Mooring Buoys - The function of a mooring buoy is to support the mooring chain and to serve as the marker for a specific mooring. Mooring buoys are available in several designs. The two most popular types are the traditional mooring buoy and the center tube style buoy.
The traditional mooring buoy features a hard shell exterior filled with closed-cell foam for flotation. The two halves of the buoy are held together with galvanized steel rods and rings. The mooring chain and pendant (pennant) are attached to the bottom shackle ring only. Nothing is attached to the top ring as this ring is only to be used to retrieve the mooring ball with a boat hook for service.
The center tube mooring buoy also features a hard shell exterior filled with closed-cell foam for flotation. This center tube style mooring ball is designed so that the mooring chain passes completely through the tube and connects to a heavy duty top shackle. This style of buoy typically will have a heavy duty galvanized steel collar inserted into the top of the buoy. This collar protects the buoy from anchor chain wear. The advantage of the center tube buoy design is that all components subject to wear are easily visible for inspection.
A properly designed mooring system will secure a boat so that it can be left safely unattended for days at a time. A mooring system typically features a mooring buoy (to float the chain), a mooring anchor and a length of chain (running between the anchor and the mooring buoy). Suitable, heavy duty shackles and swivels would complete the ground tackle assembly.
EXAMPLES: Cal-June; Taylor Made
A Sully Stick is a long tapered buoy used to replace a standard mooring ball during the winter season. The Sully Stick has a molded in eyelet at the top for easy retrieval at the start of the boating season. The base of the sully stick is typically attached to a rope and then connected to an anchor chain. The long shape of this special purpose buoy is better suited for freezing winter weather service.
EXAMPLES: Taylor Made
Mast Buoys - Mast mooring buoys, also know as pick-up buoys or flag buoys, are attached with a line to your mooring pendant. A long fiberglass mast extends from the center of the float makes it easy to retrieve your mooring line without the use of a boat hook. Many boaters add a flag to the mast to make it easier for them to spot their own mooring. A lead counter weight keeps the mast upright. Scuba divers use mast buoys to mark their diving location.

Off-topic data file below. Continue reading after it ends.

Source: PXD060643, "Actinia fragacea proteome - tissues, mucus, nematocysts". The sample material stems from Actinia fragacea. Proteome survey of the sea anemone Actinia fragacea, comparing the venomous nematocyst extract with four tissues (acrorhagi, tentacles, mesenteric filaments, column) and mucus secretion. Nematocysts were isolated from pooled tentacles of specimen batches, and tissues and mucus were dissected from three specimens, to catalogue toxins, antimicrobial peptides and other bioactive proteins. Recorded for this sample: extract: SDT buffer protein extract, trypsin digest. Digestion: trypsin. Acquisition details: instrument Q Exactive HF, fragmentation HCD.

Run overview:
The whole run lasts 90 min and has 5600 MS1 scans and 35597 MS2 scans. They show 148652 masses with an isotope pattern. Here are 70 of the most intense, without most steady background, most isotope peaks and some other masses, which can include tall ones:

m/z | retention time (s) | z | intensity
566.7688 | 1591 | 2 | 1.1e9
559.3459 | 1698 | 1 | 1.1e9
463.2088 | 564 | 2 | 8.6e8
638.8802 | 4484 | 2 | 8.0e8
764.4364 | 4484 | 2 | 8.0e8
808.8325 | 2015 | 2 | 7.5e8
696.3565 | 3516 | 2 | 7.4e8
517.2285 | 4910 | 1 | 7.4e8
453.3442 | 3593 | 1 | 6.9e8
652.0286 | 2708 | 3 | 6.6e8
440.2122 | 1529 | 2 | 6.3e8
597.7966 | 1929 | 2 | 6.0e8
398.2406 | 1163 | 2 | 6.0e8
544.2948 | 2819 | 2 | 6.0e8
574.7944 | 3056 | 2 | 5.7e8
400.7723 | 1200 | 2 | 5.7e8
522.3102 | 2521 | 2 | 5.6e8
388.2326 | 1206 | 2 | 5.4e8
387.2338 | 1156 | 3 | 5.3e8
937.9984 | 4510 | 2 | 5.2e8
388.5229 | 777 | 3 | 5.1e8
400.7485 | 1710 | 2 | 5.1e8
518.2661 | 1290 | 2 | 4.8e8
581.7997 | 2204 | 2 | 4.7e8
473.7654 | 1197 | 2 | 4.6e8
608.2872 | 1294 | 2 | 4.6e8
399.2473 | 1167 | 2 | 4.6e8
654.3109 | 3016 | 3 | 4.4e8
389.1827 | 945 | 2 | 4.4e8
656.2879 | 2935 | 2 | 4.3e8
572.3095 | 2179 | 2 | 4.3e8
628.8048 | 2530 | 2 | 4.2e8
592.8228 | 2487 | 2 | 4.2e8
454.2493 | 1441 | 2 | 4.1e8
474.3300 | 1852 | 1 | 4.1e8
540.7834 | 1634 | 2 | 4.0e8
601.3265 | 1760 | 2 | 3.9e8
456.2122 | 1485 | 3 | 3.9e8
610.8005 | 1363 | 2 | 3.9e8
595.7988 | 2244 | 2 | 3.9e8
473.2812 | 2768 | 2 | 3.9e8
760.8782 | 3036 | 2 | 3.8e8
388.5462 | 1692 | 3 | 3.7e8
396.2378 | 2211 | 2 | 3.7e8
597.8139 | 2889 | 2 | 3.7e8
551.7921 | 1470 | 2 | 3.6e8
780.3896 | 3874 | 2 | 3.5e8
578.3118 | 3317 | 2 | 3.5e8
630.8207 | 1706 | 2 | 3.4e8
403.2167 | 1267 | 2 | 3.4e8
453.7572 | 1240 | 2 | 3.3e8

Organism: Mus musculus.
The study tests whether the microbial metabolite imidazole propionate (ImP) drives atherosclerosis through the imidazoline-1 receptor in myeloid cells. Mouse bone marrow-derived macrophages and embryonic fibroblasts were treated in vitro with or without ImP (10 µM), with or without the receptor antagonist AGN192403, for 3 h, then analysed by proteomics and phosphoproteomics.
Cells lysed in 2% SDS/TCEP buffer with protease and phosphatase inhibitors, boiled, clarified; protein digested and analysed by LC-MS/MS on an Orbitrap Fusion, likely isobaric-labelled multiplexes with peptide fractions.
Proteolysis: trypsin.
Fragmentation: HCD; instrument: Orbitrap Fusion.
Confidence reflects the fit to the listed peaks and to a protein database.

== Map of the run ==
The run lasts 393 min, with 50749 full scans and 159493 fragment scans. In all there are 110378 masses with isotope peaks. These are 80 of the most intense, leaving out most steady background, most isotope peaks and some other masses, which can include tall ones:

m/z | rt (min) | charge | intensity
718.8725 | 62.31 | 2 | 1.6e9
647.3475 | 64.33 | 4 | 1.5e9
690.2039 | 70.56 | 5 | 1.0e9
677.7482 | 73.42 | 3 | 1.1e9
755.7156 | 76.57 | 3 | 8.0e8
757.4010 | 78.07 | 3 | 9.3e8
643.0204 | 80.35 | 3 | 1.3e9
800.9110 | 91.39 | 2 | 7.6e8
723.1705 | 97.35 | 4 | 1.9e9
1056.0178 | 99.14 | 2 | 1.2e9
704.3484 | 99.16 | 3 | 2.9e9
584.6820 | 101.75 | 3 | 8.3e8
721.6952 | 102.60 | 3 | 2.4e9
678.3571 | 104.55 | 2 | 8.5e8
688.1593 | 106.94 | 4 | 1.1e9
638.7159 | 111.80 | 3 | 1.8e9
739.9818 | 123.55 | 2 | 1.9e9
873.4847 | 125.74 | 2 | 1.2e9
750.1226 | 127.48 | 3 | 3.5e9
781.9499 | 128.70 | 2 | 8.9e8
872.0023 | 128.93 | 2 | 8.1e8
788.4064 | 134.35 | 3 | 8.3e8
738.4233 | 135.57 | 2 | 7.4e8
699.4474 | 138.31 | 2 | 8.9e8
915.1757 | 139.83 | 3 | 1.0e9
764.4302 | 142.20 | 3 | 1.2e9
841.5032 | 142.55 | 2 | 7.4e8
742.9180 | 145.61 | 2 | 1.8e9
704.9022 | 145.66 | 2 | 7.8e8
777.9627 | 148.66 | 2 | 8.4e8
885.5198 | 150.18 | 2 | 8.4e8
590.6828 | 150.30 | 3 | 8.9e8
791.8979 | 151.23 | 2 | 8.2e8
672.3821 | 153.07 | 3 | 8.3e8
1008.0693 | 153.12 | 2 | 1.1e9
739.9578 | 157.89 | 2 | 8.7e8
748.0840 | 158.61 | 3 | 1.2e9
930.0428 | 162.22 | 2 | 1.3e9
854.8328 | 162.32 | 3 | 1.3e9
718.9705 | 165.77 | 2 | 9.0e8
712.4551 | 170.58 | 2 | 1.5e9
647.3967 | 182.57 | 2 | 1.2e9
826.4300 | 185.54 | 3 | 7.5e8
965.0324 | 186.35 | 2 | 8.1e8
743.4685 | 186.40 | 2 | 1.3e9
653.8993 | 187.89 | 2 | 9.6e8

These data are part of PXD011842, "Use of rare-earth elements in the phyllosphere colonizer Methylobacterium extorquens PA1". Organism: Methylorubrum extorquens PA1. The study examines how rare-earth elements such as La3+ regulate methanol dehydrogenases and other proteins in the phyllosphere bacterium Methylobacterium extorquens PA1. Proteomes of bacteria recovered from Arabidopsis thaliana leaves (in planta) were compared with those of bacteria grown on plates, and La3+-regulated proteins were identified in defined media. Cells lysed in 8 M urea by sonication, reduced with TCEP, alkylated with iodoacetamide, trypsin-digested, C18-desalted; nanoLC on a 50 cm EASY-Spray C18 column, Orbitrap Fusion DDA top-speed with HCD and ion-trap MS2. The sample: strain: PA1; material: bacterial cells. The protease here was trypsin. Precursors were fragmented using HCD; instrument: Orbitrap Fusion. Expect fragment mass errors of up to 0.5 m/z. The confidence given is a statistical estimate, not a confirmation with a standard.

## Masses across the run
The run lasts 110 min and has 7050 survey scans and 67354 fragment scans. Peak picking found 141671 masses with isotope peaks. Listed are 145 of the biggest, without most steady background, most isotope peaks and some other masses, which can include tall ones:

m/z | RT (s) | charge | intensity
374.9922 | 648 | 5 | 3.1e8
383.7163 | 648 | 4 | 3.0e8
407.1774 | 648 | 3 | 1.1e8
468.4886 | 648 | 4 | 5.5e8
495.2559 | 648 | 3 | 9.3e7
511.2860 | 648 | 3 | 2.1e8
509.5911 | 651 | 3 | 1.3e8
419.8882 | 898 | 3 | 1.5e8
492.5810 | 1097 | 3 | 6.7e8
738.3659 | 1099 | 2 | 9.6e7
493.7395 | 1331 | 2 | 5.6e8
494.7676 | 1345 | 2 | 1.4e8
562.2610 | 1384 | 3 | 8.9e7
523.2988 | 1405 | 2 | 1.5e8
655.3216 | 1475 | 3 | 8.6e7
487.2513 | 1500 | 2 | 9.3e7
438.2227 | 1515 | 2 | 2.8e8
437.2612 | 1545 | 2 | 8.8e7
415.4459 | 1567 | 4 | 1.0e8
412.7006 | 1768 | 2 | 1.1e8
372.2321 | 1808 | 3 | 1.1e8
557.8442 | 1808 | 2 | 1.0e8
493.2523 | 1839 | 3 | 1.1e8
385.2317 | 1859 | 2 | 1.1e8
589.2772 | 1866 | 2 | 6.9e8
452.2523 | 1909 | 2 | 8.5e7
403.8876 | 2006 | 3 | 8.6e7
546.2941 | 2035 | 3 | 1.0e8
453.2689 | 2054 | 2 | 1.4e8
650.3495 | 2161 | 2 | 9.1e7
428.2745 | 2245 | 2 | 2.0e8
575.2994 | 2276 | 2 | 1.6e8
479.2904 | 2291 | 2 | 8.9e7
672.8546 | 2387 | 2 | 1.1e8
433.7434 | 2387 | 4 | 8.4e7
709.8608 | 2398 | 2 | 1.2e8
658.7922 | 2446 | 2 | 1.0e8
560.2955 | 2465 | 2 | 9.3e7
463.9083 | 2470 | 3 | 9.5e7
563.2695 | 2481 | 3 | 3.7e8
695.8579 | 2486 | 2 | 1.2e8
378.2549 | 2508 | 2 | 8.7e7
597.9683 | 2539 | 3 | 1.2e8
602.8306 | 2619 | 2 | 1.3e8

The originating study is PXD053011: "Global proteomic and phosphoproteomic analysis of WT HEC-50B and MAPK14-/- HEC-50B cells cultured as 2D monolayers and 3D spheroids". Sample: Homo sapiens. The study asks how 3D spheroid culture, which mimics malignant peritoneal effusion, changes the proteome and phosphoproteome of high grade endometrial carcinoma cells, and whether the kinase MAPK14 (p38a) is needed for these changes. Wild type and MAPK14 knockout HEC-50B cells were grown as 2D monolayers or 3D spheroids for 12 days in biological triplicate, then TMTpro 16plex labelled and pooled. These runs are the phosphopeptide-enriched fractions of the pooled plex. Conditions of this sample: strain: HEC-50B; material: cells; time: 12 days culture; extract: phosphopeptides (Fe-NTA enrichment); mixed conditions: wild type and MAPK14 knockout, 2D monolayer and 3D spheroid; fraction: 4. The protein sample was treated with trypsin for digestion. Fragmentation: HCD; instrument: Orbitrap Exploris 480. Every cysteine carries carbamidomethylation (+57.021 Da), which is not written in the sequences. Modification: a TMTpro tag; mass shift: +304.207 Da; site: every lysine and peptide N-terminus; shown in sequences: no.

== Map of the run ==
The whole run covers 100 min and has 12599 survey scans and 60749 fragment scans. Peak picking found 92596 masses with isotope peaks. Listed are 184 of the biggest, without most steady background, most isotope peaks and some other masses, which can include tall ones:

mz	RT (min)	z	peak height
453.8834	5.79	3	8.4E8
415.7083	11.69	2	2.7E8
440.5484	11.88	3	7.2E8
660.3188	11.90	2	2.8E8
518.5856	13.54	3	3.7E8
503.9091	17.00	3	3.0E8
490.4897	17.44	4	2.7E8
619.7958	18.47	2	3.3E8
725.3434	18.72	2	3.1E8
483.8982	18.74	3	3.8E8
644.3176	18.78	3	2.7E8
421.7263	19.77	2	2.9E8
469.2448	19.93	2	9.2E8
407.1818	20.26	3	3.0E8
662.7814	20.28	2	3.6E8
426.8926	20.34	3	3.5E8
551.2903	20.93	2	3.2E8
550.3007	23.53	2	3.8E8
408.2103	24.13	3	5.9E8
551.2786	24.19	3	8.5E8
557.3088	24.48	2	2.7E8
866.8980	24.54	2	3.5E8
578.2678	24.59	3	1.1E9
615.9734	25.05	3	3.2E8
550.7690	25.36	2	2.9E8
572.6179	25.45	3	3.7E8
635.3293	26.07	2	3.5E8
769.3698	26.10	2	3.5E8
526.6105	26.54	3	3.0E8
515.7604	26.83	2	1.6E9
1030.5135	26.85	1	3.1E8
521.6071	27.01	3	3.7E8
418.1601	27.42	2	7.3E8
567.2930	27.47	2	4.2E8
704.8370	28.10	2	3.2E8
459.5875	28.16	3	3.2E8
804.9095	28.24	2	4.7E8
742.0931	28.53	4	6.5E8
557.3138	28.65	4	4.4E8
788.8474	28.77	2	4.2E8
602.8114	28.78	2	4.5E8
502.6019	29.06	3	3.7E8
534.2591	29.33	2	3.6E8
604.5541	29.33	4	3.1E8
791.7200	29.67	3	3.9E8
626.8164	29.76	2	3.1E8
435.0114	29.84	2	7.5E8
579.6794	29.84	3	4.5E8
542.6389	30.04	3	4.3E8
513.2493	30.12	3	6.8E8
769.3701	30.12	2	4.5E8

EXAMPLES: Newport Marine; Taylor Made
Life Ring Buoys - The traditional life ring is typically a hard shell, throwable buoyant life saving device. Ring buoys are usually stored on deck attached to a rail, on a bulkhead or other readily accessible space. Special life ring brackets are available to simplify installation and to speed deployment. A retrieval line made be added to to the buoy to facilitate the victim recovery process.
EXAMPLES: Cal-June; Taylor Made
Regulatory and Marker Buoys - These special purpose buoys are available in a wide variety of styles, colors and shapes. Available in spar, cone, can or nun shape many buoys feature a pickup eye on top and a swivel base. Special buoy labels make it easy to customize buoys with a specific warning messages; OBSTRUCTION, NO ANCHORING, HAZARD, NO SWIMMING and many more.
The primary job of a boat fender is to protect the boat hull from damage when secured to docks, piers and from contact with other watercraft. The majority of the high quality fenders available today are of the inflatable type which provides excellent protection and a ability to adjust the internal pressure to suit different applications.
Cylinder shaped fenders - are available in three basic configurations:
Center Rope Fenders - feature a center rope hole that runs lengthwise through the fender. This style of inflatable fender provides the flexibility to be hang vertically or horizontally as needed. The center rope design is most often found on fenders used for larger craft.
EXAMPLES: Polyform HTM; Taylor Made Big B;
Double Eye Fenders - have loops molded at each end that provide attachment points for fender lines. This style of inflatable fender may also be hung vertically or horizontally. This style of fender is typically smaller and lest expensive than center rope models. Available in white and a variety of colors.
EXAMPLES: Polyform G-series; Taylor Made Tuff End, Super Gard, Hull Gard, Econo
Single Eye Fenders - are the simplest in construction and an economical inflatable fender. They are designed to be hung in a vertical orientation only. This style of fender is generally for smaller craft.
Round Fenders - are often used on larger craft particularly those with deeply concave bows. Commercial boats often use white or orange, round fenders as rugged, simple buoys or fenders.
EXAMPLES: Polyform A-series; Taylor Made Tuff End
Specialty Fenders - are designed for specific applications. Examples would be Personal Watercraft (PWC) Fenders; Pontoon Boat Fenders; and flat Fender Cushions.
Fender Accessories - include Fender Covers, pre-cut Fender Lines, Fender Hangers, Locks and Adjusters, as well as stainless steel Fender Holders. Fabric Fender Covers provide UV protection for the vinyl fender exterior, additional cushioning for the boat hull and the option to color coordinate fenders to match other boat accessories. A small manual air pump is a useful tool to have aboard when there is a need to inflate fenders or other inflatable items.
Chapman Book of Piloting and Seamanship - 66th Edition, by Charles Husick, is the essential guide for power and sail boaters. Chapman features an extensive chapter describing the requirements of safe mooring systems for recreational vessels. In addition, there is a detailed writeup of how to approach and leave a mooring as well as proper docking procedures.